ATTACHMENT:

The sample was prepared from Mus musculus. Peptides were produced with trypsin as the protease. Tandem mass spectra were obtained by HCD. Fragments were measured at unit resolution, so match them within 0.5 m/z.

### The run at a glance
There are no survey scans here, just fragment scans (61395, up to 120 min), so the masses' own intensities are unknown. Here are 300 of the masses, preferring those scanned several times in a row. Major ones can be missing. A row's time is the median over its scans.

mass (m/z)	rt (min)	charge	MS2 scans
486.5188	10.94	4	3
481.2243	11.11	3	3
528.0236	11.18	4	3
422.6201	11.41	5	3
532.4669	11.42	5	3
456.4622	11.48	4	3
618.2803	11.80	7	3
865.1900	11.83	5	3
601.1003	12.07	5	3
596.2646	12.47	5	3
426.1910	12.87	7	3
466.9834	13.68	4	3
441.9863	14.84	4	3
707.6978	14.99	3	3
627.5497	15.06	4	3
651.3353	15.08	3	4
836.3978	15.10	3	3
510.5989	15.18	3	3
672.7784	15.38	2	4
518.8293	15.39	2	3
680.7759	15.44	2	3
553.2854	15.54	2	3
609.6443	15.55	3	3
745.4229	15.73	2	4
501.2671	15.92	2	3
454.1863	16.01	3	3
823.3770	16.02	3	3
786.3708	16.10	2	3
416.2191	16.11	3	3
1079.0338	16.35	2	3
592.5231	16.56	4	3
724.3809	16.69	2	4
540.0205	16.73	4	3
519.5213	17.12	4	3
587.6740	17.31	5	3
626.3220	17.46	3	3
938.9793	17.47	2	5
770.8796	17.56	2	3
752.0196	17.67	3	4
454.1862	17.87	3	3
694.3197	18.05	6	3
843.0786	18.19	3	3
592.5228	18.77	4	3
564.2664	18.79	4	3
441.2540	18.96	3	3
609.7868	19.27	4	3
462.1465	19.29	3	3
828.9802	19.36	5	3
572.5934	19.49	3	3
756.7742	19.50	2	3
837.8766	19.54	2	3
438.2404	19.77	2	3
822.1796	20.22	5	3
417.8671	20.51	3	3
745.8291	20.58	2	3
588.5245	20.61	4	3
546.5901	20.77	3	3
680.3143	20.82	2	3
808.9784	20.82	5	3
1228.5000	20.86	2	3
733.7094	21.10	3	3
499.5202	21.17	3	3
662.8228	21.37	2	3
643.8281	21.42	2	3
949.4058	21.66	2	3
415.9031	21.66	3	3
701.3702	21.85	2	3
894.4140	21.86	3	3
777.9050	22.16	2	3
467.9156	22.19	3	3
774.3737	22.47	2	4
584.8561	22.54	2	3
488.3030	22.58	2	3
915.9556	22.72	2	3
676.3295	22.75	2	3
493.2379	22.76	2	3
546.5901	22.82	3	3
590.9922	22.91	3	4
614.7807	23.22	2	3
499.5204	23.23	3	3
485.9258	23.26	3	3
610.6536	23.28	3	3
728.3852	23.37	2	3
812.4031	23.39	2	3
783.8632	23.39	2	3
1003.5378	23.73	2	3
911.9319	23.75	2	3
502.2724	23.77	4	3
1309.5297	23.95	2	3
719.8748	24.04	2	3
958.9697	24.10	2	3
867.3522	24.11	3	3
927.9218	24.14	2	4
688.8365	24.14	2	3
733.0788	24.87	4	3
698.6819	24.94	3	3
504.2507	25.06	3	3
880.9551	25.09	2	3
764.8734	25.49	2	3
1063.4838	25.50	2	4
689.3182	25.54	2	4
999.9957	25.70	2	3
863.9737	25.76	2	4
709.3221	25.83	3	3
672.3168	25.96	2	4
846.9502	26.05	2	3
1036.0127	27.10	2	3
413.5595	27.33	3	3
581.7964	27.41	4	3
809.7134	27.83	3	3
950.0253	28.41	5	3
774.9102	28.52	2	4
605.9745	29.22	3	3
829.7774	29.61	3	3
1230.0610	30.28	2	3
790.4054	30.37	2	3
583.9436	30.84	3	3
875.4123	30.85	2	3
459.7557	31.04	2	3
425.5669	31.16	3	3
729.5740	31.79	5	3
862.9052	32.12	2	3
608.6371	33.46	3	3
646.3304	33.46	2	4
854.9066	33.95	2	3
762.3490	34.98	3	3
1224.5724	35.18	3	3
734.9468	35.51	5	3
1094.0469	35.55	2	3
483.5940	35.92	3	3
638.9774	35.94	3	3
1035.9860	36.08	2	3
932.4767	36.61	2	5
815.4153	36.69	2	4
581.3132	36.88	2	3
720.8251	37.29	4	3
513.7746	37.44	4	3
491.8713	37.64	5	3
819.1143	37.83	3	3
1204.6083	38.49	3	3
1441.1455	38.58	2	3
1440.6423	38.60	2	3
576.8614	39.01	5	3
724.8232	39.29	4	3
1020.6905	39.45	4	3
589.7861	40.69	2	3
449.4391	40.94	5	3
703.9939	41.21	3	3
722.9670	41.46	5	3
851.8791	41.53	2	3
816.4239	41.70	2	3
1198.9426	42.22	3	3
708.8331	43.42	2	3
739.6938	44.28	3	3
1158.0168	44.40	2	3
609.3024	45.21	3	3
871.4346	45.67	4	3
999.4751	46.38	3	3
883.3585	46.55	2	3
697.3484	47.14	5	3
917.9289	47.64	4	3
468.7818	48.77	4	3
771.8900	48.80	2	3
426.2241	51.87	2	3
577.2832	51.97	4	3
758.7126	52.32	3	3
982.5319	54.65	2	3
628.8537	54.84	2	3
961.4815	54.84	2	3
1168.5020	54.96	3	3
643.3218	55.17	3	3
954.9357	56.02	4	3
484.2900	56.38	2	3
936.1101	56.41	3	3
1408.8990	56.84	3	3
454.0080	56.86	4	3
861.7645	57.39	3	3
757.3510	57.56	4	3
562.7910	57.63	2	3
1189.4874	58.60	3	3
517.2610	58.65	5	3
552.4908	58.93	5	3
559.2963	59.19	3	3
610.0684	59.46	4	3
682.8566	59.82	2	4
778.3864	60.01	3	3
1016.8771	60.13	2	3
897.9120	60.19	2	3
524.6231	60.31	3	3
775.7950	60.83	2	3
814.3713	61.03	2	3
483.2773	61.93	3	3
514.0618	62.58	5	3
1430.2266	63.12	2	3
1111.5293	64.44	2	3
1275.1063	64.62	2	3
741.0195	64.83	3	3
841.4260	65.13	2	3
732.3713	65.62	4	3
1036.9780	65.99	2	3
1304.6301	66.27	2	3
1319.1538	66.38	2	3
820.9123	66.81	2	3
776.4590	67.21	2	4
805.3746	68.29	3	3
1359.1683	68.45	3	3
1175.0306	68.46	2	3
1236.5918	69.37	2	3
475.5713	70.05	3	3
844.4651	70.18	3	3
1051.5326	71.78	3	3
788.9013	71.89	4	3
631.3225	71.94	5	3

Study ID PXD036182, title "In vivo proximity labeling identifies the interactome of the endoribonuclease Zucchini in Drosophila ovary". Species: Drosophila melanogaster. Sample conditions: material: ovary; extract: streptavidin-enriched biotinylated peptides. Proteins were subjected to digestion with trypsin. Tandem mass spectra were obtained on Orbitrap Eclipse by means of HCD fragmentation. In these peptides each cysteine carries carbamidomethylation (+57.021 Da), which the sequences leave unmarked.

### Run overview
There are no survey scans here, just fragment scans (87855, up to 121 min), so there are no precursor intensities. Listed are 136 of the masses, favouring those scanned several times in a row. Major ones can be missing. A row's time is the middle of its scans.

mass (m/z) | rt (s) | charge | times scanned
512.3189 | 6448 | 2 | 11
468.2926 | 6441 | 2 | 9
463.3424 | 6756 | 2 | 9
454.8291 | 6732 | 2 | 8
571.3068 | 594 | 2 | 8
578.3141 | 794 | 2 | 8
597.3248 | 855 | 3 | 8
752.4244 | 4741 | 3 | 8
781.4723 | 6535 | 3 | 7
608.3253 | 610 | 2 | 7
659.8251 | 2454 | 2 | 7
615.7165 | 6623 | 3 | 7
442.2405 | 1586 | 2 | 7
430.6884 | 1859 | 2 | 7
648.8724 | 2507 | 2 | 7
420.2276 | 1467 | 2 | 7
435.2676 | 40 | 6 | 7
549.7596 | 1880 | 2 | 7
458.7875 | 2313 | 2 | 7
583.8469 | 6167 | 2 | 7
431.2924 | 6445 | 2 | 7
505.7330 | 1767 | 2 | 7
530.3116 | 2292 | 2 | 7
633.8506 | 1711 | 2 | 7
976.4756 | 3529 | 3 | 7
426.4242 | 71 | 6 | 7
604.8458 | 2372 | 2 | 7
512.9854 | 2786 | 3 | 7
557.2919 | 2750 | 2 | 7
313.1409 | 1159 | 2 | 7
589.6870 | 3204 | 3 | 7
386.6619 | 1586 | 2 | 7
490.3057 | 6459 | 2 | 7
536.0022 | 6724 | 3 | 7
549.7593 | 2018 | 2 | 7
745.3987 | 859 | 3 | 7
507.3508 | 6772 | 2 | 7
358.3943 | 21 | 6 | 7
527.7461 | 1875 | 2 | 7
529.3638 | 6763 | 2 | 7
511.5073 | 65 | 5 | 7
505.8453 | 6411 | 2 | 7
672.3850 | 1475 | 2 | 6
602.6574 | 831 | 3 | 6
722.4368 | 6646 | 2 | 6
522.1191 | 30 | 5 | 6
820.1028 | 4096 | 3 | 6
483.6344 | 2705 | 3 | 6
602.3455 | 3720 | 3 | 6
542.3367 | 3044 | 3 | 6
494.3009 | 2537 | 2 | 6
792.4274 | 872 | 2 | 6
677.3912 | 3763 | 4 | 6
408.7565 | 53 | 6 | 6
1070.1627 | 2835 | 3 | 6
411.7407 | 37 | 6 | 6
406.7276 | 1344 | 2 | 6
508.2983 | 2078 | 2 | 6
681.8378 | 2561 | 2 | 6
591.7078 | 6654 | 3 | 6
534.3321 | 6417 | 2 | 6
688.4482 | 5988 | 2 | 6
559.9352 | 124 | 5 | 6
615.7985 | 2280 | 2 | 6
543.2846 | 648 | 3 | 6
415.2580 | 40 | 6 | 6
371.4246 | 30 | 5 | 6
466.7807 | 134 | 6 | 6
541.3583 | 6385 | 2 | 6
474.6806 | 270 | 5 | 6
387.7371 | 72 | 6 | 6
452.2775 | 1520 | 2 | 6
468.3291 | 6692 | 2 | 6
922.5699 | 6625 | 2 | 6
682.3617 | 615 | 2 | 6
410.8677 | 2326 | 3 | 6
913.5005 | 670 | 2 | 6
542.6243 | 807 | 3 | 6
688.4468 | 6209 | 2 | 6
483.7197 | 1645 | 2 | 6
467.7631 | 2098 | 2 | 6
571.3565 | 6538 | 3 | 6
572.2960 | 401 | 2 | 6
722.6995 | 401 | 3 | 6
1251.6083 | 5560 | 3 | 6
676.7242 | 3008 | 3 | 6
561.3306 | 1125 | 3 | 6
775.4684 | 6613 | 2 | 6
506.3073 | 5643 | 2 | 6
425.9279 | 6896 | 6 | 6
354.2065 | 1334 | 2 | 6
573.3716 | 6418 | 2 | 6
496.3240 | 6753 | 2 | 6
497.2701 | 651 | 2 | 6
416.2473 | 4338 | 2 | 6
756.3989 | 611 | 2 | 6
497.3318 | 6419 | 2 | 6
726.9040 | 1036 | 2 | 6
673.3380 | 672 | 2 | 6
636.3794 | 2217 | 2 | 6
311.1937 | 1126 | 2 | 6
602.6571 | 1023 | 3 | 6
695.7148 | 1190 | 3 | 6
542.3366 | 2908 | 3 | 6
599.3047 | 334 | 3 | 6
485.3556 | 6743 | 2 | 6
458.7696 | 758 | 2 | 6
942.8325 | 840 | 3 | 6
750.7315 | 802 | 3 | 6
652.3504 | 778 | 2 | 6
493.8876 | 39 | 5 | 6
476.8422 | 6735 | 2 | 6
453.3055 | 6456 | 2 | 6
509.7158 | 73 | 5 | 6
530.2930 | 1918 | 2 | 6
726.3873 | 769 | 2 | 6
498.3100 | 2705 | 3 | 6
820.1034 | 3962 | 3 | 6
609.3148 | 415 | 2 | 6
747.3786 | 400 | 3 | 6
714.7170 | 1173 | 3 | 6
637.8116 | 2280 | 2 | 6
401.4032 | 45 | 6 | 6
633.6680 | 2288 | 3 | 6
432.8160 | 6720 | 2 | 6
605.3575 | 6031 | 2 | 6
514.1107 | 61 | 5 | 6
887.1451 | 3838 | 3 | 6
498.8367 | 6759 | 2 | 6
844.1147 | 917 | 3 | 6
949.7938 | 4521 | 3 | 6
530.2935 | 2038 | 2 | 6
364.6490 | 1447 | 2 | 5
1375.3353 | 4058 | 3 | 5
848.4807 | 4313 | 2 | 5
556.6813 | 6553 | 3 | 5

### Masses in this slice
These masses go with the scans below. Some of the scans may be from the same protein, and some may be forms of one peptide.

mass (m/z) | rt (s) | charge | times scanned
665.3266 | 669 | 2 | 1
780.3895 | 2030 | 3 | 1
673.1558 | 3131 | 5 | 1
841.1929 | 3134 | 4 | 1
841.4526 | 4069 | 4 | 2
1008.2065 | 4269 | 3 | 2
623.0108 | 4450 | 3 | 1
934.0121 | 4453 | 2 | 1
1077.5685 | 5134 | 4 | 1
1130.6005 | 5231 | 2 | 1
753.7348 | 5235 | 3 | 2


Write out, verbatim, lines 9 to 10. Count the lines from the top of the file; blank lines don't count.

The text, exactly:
532.4669	11.42	5	3
456.4622	11.48	4	3